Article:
Friday, January 6, 2012

How Using a Charcoal Barbeque Grill Safely?

Even with the proliferation of propane, natural gas, or other gas-fueled barbeque grills, old-style charcoal barbeque grills still remain a popular and economic cookout option. Charcoal barbecue grills are far less expensive than gas grills for the most part, and they are not as inconvenient to use as many who have converted to gas grills believe. You need only know the right way to use charcoal BBQ grills.

BBQ charcoal grills come in several variants, from the traditional large pan type to the small tabletop or large on-casters kettle type and back to the smaller, square Japanese-style hibachi. When choosing your charcoal grill, be sure its ventilation is sufficient enough to allow proper air to spread your cooking fire around the coals evenly.

To prepare your fire, pile charcoal briquets into a pyramid at the center of the grill. If you have a kettle charcoal grill, there should be a smaller grill toward the bottom of the kettle, above the ventilation holes, on top of which you can pile the pyramid. Some hibachis also feature that lower grill. If you have a large pan-style grill, simple pile the pyramid in the middle of the pan.

After piling the briquets, coat them liberally with lighter fluid. You should see a glossy sheen on the coals for a few seconds after you do this. Allow the fluid to soak into the coals before you light two or three single coals, either with a match or a long-nosed propane-fueled lighter. If there is too much breeze to keep these coals lit long enough to spread around, you can spray a very small amount of lighter fluid over their small flames. That should be enough to begin spreading the fire around the coals.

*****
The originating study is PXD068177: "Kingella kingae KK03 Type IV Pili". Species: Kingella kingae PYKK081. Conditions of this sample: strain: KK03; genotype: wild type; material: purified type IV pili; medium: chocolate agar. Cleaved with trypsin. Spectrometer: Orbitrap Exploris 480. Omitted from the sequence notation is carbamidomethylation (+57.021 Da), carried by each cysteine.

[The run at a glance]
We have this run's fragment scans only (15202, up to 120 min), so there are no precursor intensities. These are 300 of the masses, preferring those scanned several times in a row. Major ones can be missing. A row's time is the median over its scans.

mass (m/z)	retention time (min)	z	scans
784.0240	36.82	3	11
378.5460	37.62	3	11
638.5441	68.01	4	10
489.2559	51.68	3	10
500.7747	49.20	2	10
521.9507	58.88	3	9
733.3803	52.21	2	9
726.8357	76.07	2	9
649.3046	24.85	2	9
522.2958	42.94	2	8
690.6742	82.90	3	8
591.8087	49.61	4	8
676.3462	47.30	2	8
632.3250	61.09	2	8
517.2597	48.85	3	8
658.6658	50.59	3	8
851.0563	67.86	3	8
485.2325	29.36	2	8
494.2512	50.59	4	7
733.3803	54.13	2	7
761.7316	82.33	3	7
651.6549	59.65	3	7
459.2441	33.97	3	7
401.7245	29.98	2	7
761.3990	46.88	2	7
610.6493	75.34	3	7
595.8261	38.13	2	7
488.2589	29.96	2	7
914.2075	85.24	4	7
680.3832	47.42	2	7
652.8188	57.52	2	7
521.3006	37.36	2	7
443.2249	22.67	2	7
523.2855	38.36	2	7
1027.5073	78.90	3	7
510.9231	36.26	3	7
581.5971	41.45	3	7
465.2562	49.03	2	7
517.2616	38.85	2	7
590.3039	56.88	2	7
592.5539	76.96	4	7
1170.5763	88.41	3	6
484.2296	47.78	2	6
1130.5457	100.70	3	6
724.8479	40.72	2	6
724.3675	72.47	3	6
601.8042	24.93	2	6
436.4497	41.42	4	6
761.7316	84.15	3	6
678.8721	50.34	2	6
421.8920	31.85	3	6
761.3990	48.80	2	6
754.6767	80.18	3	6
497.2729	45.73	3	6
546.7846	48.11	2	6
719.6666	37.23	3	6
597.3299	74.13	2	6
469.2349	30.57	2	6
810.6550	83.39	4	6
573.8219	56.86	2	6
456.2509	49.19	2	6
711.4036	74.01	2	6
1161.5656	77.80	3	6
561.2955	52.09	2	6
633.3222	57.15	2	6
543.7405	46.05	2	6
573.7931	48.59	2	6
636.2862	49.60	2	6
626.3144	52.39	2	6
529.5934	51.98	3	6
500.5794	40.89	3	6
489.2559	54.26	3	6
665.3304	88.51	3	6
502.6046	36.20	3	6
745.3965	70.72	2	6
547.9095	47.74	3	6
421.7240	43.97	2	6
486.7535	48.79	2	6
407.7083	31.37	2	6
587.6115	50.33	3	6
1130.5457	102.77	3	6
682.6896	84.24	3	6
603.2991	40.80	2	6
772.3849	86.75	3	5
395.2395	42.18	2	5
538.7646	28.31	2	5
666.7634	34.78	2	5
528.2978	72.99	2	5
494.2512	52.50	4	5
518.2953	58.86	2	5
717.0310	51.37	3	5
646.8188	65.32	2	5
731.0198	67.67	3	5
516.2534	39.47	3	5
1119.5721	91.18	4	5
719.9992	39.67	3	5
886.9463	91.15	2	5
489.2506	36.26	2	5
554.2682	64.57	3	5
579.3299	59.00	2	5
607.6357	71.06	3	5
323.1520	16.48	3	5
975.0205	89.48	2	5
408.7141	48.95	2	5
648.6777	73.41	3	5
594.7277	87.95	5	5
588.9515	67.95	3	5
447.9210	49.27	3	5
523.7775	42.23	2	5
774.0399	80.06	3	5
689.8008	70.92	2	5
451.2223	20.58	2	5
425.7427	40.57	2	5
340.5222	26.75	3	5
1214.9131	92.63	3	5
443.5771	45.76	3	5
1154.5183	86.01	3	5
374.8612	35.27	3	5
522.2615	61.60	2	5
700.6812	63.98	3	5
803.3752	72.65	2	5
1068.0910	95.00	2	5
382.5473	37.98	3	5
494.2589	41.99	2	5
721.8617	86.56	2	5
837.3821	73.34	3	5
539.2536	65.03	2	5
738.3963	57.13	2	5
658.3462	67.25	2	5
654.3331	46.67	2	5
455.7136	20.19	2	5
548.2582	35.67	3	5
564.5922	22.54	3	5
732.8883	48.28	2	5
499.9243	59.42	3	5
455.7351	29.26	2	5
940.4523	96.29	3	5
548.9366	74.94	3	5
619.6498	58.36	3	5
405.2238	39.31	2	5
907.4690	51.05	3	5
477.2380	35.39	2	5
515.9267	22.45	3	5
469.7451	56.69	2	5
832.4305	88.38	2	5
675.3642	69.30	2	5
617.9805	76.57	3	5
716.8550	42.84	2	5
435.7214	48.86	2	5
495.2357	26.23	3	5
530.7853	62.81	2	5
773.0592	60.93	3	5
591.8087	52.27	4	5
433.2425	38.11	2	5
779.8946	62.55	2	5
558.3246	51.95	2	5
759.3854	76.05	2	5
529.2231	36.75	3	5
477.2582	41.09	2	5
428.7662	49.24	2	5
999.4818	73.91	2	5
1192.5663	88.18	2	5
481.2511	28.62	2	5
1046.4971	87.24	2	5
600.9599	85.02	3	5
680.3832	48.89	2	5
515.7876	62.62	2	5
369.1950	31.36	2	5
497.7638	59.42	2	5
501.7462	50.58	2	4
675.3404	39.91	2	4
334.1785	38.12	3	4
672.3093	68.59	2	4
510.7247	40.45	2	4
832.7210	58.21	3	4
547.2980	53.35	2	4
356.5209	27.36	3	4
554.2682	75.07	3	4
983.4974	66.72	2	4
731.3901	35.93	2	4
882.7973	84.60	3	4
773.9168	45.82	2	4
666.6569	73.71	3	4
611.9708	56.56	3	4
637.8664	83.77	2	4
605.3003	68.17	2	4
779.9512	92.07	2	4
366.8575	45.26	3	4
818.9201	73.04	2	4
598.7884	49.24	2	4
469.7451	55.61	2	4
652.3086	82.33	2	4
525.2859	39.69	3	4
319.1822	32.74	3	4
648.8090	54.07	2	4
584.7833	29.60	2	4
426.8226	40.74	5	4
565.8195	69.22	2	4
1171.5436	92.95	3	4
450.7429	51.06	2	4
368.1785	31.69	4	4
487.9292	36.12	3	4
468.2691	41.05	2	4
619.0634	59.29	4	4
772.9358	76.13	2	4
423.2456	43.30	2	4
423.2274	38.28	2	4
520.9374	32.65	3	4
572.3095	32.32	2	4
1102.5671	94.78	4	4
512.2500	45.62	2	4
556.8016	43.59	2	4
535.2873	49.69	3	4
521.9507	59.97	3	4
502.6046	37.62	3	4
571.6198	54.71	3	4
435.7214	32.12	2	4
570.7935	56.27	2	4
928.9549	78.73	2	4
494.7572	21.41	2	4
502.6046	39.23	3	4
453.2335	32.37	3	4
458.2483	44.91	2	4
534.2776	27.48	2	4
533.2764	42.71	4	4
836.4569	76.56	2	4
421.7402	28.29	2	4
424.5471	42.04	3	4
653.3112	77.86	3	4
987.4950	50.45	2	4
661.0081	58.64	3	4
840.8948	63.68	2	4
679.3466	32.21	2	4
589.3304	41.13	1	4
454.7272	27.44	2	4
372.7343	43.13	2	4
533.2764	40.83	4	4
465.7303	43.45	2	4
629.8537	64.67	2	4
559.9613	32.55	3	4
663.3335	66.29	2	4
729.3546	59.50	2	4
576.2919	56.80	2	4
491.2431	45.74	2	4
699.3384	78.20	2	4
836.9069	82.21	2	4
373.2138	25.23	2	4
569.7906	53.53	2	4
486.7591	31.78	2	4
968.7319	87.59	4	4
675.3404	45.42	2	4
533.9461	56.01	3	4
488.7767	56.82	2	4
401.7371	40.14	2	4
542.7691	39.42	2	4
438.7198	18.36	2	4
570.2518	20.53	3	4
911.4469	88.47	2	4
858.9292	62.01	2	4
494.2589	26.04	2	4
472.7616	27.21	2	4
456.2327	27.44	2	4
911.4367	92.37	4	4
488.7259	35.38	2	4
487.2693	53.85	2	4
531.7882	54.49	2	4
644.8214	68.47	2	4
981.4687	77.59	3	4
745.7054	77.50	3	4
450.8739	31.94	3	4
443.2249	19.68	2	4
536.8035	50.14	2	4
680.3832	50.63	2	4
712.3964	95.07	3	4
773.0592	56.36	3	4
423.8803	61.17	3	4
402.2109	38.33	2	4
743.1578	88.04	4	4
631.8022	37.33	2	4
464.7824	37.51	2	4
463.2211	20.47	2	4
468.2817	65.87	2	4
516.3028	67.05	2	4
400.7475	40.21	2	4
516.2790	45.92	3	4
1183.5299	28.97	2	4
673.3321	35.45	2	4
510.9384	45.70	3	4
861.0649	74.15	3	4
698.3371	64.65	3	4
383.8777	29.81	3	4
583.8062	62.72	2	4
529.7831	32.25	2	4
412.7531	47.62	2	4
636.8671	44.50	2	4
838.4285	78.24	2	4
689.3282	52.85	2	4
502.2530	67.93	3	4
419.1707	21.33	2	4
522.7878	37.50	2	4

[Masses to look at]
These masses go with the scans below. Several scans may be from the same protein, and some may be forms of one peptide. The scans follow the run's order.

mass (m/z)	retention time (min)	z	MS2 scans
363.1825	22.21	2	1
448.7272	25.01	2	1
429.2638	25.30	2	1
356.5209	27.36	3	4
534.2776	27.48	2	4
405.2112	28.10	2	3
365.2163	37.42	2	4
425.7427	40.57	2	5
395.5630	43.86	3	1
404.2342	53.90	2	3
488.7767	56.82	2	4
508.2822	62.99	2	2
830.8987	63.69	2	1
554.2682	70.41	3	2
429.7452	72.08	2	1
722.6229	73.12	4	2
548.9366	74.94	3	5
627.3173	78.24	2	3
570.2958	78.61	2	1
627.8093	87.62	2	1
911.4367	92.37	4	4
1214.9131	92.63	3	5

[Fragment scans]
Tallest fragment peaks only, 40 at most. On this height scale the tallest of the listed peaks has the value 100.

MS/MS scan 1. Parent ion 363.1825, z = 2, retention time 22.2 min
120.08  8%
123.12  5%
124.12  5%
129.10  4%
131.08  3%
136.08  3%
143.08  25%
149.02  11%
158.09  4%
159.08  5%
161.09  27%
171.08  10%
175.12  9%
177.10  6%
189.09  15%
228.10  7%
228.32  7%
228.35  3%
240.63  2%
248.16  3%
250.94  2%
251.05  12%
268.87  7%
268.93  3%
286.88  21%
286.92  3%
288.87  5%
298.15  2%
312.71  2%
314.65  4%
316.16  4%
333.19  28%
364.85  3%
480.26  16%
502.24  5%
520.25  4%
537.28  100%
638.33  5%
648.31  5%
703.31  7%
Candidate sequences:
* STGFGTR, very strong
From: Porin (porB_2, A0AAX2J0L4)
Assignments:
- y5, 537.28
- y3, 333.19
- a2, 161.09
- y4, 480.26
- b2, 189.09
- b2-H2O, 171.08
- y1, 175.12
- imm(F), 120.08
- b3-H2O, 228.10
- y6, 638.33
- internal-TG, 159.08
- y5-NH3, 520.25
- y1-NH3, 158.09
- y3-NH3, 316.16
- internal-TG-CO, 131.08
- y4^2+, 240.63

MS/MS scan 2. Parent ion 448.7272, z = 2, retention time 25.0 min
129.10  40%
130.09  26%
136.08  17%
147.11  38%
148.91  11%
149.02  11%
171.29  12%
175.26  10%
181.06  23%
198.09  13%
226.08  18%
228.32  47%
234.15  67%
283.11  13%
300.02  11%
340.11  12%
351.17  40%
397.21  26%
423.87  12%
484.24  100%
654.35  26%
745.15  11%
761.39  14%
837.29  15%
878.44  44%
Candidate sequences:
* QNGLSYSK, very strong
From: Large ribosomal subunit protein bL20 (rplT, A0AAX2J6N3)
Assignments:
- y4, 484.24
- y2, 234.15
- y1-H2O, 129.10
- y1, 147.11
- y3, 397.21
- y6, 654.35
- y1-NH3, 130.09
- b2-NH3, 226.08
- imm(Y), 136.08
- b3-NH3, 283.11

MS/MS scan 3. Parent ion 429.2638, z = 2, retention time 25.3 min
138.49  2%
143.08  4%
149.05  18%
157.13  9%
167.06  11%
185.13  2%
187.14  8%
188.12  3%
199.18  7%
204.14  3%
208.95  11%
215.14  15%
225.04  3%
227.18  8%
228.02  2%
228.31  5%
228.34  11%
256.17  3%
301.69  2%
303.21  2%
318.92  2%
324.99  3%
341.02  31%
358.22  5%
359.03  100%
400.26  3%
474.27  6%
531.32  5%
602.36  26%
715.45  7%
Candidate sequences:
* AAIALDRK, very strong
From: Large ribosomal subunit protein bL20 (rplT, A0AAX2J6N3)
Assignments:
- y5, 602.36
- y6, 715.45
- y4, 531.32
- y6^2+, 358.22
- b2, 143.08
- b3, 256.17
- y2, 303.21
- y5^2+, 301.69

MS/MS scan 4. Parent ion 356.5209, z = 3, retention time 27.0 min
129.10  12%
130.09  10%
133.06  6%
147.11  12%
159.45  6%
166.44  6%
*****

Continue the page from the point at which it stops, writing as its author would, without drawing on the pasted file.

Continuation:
Normally, depending on the size of your cooking fire and how much you plan to cook, it should take only fifteen minutes for the flames to dissipate and the coals to begin turning white as they heat completely on their inside. Spread them evenly and closely around your cooking area. When your coals are almost completely white, you can begin cooking your hamburgers, hot dogs, steaks, chicken, or other barbeque foods.

However, many people prefer not to use petrochemicals to light BBQ grills charcoal. If you are one of them, there are two methods you can use. One is a chimney made from a gallon can with several half-inch holes drilled into the sides approximately half an inch from the bottom. Place a few crumpled sheets of newspaper into the can, leaving one or two ends to protrude when you place the can over your coal pyramid, and light those ends. Leave the chimney on the coals for approximately ten to fifteen minutes, then remove the chimney safely and spread the coals evenly and closely around your cooking area.

The second such method is an electric barbeque fire starter, usually made of a long or wide coil similar to an electric stovetop burner's coil, shaped in a loop. If you use one, be sure its electric wire is long enough not to have to set your grill up next to your home, or use an extension cord.

Place the starter into the charcoal BBQ grill first, then pile your charcoal on top of its coil. Leave it under the coals a few moments after the coals ignite before unplugging the starter and removing it from the grill very slowly. Let the starter rest on the nearest concrete ground to cool off completely; do not leave the starter resting on wood, on grass, or against your home.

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